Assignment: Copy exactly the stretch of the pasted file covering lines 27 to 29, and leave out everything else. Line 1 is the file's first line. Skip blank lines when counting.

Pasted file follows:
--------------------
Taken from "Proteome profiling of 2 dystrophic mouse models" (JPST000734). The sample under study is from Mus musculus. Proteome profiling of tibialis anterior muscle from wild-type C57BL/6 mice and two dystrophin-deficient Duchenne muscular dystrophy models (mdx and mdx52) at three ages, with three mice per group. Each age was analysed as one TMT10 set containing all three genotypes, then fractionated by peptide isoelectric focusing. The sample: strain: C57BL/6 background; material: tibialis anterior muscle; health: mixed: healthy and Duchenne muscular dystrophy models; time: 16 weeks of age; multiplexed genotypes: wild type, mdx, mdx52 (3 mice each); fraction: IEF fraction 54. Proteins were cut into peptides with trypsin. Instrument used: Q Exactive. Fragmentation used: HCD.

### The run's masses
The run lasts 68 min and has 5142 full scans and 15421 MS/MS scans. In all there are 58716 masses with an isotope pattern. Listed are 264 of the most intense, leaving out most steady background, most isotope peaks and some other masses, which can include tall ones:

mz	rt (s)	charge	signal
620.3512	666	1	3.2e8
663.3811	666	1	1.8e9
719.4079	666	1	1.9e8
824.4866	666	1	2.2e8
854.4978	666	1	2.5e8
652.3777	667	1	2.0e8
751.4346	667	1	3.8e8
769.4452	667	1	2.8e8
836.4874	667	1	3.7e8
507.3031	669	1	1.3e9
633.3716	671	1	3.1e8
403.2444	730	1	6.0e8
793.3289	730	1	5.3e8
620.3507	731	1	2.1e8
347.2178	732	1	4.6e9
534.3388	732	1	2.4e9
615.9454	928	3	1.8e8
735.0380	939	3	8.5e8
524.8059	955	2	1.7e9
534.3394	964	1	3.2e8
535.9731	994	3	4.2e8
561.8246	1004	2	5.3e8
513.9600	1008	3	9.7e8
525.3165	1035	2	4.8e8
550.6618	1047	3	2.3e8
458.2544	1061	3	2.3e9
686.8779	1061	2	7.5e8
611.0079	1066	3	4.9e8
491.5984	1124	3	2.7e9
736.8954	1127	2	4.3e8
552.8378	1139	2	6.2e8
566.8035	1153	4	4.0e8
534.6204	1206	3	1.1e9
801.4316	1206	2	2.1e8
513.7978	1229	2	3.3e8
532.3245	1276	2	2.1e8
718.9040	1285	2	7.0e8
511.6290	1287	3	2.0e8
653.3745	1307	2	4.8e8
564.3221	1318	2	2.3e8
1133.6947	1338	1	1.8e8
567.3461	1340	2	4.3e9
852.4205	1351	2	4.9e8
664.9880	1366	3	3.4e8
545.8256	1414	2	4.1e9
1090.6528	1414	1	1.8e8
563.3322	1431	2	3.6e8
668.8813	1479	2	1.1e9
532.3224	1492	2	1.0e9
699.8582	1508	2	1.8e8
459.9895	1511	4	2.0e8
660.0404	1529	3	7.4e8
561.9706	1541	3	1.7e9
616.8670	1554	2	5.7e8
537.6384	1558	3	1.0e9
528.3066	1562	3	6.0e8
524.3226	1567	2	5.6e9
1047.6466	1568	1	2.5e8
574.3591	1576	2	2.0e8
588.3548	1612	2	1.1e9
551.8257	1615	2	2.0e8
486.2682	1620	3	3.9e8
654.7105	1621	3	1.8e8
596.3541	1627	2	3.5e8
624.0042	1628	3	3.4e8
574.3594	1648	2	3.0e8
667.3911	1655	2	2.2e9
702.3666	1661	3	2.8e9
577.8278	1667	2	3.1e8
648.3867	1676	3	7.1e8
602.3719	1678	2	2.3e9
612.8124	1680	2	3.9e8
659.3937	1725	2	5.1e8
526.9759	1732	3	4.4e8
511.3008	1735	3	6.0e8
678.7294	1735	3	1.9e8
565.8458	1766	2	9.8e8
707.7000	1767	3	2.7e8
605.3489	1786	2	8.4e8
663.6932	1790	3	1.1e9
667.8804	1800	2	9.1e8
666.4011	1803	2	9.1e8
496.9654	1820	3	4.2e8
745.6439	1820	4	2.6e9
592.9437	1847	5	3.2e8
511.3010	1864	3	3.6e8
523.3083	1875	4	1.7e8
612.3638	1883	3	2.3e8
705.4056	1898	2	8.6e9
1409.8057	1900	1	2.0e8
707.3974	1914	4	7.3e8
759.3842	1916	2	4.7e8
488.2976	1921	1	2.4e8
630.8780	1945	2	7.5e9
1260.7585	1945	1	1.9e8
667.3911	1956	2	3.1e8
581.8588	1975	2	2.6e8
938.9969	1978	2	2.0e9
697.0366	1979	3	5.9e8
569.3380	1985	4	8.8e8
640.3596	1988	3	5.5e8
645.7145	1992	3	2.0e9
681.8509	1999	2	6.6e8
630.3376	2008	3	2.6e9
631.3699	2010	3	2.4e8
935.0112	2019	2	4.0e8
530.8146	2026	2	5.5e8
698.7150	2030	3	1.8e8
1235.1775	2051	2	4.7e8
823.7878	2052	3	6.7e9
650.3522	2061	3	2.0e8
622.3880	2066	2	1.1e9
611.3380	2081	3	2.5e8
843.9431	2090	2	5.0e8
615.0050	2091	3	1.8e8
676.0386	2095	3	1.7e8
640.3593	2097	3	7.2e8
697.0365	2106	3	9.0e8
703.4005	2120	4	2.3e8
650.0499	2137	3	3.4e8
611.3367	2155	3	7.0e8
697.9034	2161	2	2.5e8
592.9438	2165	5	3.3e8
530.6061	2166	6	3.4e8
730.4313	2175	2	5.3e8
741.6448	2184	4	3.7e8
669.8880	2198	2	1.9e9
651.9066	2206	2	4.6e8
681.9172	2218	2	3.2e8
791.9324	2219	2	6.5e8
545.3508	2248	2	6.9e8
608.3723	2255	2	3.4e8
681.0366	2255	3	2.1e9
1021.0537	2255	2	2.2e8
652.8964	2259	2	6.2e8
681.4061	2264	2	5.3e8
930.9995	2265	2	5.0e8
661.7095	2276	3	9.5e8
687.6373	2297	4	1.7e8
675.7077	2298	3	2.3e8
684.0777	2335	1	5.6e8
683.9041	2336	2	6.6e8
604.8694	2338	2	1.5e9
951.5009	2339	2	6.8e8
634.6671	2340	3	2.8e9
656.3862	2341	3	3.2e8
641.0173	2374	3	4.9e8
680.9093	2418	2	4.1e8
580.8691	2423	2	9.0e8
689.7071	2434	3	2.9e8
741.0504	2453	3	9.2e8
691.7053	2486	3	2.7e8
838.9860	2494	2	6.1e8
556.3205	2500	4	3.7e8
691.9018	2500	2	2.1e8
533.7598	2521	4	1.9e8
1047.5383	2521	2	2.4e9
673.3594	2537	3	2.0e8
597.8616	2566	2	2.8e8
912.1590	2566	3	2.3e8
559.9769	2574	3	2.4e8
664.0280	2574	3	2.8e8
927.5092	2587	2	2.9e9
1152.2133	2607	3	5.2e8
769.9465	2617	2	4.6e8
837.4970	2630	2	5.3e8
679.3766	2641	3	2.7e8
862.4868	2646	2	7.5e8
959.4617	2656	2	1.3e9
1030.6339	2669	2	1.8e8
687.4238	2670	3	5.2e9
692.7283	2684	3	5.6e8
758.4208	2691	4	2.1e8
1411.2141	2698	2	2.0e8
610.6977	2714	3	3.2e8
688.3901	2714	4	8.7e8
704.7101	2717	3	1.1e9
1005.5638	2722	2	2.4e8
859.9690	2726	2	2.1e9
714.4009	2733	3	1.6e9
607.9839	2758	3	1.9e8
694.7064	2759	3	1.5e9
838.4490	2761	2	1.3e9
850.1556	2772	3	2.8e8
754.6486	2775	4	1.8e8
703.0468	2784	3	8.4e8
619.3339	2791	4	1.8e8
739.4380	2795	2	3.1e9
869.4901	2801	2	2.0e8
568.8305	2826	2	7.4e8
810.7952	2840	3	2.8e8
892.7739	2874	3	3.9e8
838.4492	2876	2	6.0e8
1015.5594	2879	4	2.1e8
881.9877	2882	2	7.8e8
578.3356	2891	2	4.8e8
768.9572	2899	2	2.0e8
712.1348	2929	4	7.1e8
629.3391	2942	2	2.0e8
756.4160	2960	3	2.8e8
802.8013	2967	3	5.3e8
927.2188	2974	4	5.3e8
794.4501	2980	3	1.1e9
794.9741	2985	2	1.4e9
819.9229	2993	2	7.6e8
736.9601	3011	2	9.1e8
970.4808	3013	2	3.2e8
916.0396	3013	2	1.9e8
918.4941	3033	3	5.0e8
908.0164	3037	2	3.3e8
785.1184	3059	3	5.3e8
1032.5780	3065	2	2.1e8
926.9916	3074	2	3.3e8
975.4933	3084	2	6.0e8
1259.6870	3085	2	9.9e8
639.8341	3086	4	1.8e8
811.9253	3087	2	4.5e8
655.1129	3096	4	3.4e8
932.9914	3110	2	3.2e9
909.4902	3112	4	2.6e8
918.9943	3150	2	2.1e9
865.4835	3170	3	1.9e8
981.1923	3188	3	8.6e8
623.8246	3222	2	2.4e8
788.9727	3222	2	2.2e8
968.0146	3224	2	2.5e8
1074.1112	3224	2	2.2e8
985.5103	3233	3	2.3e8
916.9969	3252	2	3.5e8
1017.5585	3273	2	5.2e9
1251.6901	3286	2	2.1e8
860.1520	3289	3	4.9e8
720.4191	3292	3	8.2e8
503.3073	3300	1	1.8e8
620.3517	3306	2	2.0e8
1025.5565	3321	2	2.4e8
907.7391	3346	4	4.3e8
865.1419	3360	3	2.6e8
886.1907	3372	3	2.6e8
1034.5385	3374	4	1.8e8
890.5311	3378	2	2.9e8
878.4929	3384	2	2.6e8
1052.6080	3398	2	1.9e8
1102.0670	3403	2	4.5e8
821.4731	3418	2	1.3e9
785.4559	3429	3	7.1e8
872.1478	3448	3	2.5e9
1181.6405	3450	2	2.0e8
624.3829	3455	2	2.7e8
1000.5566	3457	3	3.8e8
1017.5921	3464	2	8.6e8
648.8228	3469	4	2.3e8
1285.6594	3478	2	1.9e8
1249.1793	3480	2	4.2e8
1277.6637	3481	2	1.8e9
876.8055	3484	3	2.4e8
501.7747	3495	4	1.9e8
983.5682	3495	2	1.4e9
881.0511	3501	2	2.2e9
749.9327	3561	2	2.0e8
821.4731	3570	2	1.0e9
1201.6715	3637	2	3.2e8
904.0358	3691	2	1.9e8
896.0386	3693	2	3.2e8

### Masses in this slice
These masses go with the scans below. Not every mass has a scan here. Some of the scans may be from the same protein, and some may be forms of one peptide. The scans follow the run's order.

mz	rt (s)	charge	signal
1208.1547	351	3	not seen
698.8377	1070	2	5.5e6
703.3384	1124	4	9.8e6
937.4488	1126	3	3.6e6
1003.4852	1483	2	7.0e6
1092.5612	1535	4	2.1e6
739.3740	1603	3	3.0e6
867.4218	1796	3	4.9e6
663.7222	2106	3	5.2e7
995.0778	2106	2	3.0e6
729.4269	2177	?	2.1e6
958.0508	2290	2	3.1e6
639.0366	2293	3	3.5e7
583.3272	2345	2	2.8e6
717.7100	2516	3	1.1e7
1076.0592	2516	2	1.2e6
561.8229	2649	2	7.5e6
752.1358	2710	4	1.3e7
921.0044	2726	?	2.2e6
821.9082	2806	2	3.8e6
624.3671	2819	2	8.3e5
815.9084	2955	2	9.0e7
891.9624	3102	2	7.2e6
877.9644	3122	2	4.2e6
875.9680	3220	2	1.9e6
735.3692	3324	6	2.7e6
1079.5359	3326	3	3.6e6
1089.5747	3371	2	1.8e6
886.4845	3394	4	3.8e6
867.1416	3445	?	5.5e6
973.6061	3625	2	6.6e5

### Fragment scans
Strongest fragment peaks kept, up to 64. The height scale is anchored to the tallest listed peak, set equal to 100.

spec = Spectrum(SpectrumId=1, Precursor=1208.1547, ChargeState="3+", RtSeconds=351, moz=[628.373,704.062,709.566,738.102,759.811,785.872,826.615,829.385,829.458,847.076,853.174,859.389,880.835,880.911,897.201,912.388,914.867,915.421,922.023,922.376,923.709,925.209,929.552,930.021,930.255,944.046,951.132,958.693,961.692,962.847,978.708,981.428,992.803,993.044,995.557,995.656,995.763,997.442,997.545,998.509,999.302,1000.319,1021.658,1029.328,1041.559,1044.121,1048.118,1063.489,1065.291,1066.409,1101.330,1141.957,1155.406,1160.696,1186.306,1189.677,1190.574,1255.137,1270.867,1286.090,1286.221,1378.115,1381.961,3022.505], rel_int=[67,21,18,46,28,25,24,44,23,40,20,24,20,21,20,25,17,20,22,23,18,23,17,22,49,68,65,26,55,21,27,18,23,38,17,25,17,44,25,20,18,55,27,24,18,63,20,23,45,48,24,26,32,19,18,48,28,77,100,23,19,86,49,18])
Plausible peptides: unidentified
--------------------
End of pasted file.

513.9600	1008	3	9.7e8
525.3165	1035	2	4.8e8
550.6618	1047	3	2.3e8